I used to be one of those anti-tutu runners; not to the magnitude of SELF Magazine, but I made a personal vow to never be one of those runners. I don’t consider myself to be a girly-girl, and tutus are for ballerinas and little girls in princess costumes. I also have a deep hatred for running skirts (ironically, I wore a kilt all four years of high school lacrosse, but that’s neither here nor there). Anyway, when my sorority’s running group, Running Swans, formed a team for Ragnar Chicago, a white tutu was on the shopping list right next to reflective vests and headlamps. So I bought a white tutu, and I wore it all the way from Madison, WI to Montrose Beach. I wore it while running through a forest preserve. I wore it cheering on my teammates from the side of a country road. I wore it in a gas station Subway in the middle of the night. And I liked it. And I’m doing it again in about six weeks with twenty-three other amazing women all the way from Hull, MA to Cape Cod.
Here are some things that might happen if you wear a tutu while running a race:
1. You will be one of those runners — Nobody goes to a major race expecting NOT to see tutus. They aren’t an “epidemic,” as SELF magazine claims; tutus are part of running culture. So are costumes in general. I’ve seen everything from a banana to a team full of Wonder Women at races (and props to Monika Allen for being a tutu-rocking Wonder Woman). Runners are quirky. Deal with it.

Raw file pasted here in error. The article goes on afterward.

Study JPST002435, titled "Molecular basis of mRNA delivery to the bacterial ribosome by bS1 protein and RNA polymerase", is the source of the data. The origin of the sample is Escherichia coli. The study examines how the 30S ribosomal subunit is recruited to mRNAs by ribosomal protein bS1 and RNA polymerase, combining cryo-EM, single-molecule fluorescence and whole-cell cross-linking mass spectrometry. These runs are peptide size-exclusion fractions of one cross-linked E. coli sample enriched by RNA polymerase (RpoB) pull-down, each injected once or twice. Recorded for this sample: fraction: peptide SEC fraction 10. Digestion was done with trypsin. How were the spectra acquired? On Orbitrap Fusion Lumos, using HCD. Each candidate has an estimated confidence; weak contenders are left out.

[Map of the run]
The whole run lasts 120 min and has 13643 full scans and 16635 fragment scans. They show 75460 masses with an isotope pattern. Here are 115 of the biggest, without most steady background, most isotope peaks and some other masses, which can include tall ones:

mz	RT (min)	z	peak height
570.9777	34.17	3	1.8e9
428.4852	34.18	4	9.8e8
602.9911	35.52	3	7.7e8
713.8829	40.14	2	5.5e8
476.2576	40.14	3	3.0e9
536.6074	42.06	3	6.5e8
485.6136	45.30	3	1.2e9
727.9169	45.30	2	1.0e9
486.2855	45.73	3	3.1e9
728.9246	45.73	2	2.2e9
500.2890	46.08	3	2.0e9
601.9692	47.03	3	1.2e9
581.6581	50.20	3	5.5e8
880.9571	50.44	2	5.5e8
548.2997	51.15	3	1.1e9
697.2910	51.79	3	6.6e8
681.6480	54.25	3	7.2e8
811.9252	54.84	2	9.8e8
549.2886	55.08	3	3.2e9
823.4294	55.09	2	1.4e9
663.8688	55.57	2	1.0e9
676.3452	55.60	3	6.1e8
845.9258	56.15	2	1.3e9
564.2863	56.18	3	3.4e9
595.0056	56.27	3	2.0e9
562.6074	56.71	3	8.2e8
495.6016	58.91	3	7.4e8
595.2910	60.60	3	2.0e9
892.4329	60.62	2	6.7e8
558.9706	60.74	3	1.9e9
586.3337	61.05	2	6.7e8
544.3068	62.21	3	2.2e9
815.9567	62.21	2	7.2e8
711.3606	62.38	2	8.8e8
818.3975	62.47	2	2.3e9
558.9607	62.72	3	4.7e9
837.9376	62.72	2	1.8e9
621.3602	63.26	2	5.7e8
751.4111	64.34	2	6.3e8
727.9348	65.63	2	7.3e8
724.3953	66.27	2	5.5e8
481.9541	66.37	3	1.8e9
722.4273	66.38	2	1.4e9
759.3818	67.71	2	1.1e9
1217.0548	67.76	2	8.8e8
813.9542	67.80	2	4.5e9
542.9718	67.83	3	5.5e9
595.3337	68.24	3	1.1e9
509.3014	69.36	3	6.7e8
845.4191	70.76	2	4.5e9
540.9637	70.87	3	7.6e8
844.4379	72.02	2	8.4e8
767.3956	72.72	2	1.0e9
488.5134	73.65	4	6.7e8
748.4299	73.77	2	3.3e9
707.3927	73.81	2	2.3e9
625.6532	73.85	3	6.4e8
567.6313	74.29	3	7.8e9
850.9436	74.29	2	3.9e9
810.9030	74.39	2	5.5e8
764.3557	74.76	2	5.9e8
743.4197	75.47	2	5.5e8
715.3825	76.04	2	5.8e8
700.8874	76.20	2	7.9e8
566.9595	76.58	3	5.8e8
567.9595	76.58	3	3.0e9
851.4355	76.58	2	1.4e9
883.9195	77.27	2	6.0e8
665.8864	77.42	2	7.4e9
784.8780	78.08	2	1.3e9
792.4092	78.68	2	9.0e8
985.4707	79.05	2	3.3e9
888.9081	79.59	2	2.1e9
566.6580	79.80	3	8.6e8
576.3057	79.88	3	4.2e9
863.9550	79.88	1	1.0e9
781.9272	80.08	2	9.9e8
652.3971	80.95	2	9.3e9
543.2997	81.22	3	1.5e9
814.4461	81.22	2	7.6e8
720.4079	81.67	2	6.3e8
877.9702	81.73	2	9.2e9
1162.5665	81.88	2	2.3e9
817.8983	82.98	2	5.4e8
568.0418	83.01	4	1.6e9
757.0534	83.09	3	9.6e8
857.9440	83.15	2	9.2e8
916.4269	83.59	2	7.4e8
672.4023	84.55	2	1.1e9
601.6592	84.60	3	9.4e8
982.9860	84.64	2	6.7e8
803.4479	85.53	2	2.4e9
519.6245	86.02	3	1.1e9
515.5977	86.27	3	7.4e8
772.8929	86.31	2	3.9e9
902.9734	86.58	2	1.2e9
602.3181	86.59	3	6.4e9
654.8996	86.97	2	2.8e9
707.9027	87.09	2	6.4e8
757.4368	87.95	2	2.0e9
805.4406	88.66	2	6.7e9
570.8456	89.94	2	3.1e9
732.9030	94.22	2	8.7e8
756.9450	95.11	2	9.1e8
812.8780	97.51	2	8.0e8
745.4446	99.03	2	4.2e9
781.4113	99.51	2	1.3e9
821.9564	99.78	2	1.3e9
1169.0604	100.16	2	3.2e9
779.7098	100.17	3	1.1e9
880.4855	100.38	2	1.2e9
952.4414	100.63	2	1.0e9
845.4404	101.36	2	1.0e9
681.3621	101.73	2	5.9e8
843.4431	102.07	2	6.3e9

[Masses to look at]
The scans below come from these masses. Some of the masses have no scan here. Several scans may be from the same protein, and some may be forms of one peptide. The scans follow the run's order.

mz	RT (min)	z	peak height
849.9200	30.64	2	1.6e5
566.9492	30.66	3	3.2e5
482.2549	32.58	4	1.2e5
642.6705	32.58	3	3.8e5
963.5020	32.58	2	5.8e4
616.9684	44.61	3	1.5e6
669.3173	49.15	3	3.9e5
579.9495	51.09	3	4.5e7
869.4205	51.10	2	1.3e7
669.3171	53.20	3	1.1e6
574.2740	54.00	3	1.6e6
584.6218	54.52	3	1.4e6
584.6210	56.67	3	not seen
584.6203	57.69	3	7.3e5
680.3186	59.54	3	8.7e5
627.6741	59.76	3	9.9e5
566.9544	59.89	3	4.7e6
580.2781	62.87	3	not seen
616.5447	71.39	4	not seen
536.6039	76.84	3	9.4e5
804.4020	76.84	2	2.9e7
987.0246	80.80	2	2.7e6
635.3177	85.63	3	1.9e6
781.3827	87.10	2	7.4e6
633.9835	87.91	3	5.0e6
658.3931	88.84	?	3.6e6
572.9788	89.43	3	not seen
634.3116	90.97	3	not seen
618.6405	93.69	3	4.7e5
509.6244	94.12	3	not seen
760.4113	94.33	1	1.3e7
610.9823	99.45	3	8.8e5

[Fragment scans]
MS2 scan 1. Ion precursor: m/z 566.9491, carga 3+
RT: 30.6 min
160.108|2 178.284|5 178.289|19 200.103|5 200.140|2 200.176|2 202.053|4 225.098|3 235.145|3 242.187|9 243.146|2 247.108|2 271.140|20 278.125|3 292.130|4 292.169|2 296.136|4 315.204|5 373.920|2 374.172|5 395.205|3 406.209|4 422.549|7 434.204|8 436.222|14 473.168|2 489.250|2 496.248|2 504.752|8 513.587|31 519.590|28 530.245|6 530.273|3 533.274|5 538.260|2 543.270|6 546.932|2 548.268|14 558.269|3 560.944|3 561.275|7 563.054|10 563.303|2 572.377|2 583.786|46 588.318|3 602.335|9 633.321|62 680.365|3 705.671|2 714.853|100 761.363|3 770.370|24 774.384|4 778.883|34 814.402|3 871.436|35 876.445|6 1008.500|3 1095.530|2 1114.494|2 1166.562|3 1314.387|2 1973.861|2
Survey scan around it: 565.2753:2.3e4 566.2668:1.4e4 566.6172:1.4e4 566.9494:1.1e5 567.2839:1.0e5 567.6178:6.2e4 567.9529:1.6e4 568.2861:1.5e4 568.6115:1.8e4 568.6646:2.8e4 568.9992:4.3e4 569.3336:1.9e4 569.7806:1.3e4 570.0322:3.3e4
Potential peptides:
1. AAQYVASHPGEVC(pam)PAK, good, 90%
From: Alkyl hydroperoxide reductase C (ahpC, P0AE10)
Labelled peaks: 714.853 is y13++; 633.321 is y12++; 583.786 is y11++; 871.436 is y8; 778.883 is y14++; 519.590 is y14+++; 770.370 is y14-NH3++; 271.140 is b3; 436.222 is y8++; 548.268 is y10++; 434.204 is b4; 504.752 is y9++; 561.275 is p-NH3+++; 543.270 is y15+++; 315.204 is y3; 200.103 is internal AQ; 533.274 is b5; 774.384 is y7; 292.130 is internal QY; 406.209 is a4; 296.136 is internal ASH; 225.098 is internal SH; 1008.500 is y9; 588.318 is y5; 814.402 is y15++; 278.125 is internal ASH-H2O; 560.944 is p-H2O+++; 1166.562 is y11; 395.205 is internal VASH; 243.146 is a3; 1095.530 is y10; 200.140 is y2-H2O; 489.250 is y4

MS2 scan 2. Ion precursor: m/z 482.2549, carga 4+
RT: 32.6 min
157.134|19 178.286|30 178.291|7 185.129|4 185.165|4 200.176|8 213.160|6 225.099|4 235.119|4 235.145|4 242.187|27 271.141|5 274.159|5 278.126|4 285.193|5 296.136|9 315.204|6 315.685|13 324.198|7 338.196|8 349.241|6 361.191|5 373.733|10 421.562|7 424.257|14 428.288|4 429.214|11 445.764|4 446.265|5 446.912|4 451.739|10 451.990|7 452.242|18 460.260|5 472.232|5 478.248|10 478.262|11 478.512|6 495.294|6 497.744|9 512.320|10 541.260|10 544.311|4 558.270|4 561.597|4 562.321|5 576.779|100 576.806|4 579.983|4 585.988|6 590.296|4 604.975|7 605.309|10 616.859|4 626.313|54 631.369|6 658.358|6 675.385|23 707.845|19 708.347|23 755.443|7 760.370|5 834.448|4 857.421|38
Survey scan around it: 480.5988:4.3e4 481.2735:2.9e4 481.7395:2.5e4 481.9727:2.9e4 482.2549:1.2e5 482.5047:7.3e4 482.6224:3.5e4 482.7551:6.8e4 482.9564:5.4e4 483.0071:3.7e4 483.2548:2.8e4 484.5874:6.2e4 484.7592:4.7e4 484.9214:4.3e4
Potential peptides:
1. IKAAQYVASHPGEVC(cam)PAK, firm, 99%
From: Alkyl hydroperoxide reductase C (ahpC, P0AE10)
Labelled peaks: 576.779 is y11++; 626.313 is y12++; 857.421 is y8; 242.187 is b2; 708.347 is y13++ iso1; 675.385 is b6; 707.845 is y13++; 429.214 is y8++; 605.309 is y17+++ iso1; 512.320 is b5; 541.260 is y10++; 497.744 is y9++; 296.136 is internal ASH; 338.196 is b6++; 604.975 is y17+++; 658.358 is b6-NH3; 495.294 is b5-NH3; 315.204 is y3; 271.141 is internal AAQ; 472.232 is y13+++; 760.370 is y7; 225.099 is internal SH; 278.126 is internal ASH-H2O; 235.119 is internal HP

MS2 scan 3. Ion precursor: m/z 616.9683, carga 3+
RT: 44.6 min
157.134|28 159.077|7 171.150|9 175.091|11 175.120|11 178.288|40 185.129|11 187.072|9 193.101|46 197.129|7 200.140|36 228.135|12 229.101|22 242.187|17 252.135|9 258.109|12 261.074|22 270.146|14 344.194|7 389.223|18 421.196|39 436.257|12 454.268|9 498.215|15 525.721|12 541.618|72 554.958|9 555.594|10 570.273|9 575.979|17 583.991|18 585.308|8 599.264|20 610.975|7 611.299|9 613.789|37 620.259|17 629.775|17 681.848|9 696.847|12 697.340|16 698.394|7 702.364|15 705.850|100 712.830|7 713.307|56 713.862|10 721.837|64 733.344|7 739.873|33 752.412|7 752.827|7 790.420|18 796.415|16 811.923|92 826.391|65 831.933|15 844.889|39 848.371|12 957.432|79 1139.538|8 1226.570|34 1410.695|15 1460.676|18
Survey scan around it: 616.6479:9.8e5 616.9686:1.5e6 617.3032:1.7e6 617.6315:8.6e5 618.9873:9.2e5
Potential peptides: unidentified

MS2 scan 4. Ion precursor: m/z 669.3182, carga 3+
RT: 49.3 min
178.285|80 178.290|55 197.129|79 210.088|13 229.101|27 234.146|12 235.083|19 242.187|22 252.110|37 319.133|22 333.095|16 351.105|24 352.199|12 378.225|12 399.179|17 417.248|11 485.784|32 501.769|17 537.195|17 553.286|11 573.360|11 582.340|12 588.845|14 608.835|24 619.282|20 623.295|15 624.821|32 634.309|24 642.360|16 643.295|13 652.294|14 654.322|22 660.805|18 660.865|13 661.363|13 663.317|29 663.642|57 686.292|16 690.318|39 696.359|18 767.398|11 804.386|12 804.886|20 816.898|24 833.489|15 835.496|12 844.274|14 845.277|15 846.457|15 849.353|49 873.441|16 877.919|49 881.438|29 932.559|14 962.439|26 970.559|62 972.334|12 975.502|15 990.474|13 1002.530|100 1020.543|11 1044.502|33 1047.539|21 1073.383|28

2. But you won’t be alone — There’s typically a story behind a tutu, even if that story is “I feel like wearing a tutu today,” and most people don’t show up to a race alone in costume. In my tutu experience, the white tulle served as a swan costume (paired with a white running shirt), an ode to our sorority mascot and a symbol of unity. The tutu was our way to recognize our runners, give them support, and bring us all together.
3. You will become one with the tutu — It’s not about you when there’s a tutu involved. Everything becomes about the preservation of the tutu’s reputation. One tutu’s good deed made all the tutus do-gooders. People will identify with the tutu. Embrace it. Become one with it. Practice random acts of kindness. Really, it’s a whole movement.
4. Most of the non tutu-wearing runners will get a kick out of it — For every tutu hater out there, is a tutu friend. Wearing the tutu became an easy point of conversation while hanging out at exchange zones waiting for our teammates. “So what’s with the tutu?” And even if they were maybe making fun of you behind your back, they were probably converted into at least a tutu-tolerator after making a new tutu-wearing friend (how many times can I say tutu in one post?). Other runners were also able to alert us if our one of our girls was going to be making her way to us shortly, or if we’d just missed her at a support stop.
5. You will get called beautiful — While running, and subsequently sweating and all the other gross things associated with running. As evidenced by a catalog of horrible race photos, it’s hard to look beautiful while running. Enter: The Tutu. I swear in the 40+ races I’ve done in the last 5 years, I’ve never received so many compliments while running. And not the generic “You’re almost there!” pity calls. I’m talking personalized, and often tutu-directed, compliments. And in that regard, yea, the tutu helped me run faster, because I felt good about myself. Even on my third leg.
6. Above all, you will have a blast — As evidenced by the video below. Enjoy!
Have you ever worn a tutu at a running event? Was your experience just as positive???